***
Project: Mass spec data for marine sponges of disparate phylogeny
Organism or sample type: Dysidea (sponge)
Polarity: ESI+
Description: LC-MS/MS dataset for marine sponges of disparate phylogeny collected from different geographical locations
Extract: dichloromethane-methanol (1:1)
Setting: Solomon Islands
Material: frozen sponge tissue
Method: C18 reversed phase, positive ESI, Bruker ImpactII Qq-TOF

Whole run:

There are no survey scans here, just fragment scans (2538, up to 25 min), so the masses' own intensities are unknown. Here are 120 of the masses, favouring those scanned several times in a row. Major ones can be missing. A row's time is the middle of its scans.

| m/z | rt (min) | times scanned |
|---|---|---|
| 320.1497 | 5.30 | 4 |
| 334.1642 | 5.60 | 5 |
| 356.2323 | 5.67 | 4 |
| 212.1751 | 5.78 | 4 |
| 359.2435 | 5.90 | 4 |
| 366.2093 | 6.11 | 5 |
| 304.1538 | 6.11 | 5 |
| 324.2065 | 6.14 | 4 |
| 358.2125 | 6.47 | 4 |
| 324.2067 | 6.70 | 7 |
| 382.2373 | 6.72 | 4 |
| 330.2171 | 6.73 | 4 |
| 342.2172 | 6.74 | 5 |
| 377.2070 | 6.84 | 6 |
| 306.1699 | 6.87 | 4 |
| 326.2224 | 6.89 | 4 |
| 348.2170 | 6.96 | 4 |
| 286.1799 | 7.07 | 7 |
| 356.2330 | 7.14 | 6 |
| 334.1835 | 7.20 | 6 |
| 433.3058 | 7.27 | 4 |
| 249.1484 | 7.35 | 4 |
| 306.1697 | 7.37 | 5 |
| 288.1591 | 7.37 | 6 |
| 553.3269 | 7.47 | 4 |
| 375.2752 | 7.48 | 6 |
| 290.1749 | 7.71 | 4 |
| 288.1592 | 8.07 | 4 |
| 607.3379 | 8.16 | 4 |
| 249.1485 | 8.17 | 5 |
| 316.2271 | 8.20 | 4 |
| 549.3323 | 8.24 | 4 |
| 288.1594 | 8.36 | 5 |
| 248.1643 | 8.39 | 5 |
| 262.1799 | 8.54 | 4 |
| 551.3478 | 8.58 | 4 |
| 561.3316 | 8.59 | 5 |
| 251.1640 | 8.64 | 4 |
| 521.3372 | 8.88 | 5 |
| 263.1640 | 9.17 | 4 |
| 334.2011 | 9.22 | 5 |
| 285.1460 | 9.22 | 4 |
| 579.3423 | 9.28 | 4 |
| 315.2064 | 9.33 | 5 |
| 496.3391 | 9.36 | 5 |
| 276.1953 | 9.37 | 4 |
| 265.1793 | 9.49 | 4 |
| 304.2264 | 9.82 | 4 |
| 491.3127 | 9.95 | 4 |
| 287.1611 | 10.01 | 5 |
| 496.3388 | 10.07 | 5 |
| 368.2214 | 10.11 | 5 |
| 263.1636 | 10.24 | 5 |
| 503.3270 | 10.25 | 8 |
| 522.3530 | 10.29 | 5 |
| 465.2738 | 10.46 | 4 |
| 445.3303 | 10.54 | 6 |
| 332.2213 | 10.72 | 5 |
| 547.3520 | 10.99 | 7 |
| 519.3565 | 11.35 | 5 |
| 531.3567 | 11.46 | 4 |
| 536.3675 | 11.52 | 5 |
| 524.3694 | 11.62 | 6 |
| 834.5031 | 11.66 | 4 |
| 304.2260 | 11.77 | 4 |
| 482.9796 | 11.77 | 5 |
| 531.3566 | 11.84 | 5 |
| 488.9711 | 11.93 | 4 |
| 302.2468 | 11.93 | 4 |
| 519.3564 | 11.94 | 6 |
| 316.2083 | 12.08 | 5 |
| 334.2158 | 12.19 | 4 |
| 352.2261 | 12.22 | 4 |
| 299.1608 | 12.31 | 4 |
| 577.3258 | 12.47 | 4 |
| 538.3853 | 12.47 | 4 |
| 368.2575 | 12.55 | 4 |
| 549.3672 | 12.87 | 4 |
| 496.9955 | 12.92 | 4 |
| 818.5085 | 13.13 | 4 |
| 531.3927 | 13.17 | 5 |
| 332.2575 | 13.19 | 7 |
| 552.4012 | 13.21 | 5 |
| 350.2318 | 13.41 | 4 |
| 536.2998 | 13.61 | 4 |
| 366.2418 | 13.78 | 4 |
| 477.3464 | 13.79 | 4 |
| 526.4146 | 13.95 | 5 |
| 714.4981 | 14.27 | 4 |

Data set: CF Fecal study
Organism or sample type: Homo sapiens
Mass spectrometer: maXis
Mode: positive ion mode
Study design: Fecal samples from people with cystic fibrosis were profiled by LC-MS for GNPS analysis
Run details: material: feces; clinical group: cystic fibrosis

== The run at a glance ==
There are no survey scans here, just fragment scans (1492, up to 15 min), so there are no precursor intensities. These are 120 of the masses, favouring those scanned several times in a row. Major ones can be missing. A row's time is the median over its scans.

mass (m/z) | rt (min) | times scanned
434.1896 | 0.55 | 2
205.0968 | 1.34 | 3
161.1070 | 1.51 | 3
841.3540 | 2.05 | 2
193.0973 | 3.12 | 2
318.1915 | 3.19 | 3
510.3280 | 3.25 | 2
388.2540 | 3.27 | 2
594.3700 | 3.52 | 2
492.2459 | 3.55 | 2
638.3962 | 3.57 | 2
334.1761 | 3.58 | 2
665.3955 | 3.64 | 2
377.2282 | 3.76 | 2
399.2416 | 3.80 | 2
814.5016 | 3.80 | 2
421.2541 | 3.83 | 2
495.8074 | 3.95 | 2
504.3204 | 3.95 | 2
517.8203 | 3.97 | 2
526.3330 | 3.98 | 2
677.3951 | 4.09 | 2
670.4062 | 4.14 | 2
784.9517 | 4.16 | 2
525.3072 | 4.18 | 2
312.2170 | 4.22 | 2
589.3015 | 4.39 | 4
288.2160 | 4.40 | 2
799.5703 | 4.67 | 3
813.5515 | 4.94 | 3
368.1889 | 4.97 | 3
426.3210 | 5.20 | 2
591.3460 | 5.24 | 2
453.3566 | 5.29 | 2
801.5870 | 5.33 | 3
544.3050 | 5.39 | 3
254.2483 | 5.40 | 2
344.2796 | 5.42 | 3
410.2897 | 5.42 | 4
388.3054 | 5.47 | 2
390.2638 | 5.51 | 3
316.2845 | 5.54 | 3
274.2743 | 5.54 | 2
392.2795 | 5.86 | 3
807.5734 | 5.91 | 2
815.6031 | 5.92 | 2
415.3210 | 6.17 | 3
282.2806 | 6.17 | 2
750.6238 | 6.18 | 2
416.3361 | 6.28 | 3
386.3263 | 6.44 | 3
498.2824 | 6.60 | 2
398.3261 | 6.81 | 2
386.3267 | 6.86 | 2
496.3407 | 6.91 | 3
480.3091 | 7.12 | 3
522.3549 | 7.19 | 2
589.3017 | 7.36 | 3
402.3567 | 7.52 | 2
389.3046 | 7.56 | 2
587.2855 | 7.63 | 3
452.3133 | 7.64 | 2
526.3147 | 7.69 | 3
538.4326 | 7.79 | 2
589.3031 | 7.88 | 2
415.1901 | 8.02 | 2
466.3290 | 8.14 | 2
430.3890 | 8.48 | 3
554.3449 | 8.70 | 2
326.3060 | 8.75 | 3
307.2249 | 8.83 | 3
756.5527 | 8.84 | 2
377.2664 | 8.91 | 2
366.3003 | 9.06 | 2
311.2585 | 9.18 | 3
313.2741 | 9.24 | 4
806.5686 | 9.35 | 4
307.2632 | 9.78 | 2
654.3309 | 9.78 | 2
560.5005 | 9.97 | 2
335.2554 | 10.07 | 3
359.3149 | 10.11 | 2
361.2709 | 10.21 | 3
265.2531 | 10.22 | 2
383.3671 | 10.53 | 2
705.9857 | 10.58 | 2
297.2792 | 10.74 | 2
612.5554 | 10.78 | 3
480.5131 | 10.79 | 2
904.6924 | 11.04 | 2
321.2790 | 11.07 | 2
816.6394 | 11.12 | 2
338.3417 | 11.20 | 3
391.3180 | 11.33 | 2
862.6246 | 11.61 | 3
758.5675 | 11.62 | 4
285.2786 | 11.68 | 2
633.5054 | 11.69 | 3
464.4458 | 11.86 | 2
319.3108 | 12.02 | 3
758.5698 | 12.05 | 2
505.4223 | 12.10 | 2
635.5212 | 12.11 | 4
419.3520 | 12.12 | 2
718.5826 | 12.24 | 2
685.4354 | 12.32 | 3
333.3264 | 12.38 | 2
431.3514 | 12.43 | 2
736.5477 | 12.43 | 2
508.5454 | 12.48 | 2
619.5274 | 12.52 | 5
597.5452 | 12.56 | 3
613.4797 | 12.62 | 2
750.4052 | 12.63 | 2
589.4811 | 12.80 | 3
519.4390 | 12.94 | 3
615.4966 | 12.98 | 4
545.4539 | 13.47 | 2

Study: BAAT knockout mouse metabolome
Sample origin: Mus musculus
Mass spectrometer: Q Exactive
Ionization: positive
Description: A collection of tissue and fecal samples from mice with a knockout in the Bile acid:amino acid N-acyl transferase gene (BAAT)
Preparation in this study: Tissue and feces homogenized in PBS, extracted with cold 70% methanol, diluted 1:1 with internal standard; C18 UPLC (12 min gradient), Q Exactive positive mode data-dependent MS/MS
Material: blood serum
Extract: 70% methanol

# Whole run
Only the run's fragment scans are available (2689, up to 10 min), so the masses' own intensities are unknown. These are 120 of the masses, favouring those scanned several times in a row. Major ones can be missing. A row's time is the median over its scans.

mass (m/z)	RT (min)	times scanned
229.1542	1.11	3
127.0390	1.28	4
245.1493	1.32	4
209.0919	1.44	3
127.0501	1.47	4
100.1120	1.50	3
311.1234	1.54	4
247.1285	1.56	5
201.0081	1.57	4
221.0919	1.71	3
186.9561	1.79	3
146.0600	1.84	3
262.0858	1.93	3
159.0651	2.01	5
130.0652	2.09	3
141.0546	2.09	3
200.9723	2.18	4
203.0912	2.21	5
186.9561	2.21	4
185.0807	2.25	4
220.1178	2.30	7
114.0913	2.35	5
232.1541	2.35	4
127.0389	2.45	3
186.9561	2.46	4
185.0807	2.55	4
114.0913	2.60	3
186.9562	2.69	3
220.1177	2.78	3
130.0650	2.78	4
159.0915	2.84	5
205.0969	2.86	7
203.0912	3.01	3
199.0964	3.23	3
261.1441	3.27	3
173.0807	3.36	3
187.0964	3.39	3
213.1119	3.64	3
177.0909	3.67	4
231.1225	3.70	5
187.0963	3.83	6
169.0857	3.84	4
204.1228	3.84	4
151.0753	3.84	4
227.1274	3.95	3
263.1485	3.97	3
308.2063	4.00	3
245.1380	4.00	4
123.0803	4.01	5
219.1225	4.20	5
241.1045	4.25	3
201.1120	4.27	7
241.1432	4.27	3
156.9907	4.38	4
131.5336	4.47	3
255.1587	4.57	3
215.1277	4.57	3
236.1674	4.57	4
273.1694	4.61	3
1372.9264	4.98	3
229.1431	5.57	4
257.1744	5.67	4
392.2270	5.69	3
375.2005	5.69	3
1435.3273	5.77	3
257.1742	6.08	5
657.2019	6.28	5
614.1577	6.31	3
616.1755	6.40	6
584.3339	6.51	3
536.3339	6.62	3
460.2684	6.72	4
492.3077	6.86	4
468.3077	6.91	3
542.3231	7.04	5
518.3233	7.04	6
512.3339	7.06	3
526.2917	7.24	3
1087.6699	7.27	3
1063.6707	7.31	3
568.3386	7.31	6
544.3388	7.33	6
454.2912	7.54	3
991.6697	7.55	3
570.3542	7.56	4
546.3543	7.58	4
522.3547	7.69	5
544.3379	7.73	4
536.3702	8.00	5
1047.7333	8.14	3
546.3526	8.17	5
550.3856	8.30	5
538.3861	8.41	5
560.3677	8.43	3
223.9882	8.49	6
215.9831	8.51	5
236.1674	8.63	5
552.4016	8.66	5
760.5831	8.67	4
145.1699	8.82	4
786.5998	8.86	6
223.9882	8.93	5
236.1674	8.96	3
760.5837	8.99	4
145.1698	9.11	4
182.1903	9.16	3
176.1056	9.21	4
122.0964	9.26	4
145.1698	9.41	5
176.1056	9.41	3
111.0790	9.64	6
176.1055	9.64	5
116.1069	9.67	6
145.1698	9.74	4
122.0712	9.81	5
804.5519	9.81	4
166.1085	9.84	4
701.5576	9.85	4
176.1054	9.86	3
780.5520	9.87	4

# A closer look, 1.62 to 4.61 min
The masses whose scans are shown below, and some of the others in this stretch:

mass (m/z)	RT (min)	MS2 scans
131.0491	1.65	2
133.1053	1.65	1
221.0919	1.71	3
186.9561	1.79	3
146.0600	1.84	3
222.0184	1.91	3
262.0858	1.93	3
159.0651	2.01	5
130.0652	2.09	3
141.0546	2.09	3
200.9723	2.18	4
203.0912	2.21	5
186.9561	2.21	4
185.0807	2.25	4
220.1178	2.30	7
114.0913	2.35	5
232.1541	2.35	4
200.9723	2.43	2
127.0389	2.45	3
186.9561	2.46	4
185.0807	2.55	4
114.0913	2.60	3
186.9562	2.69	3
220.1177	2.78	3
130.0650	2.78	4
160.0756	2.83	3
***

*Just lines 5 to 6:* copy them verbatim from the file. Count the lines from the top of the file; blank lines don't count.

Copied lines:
Extract: dichloromethane-methanol (1:1)
Setting: Solomon Islands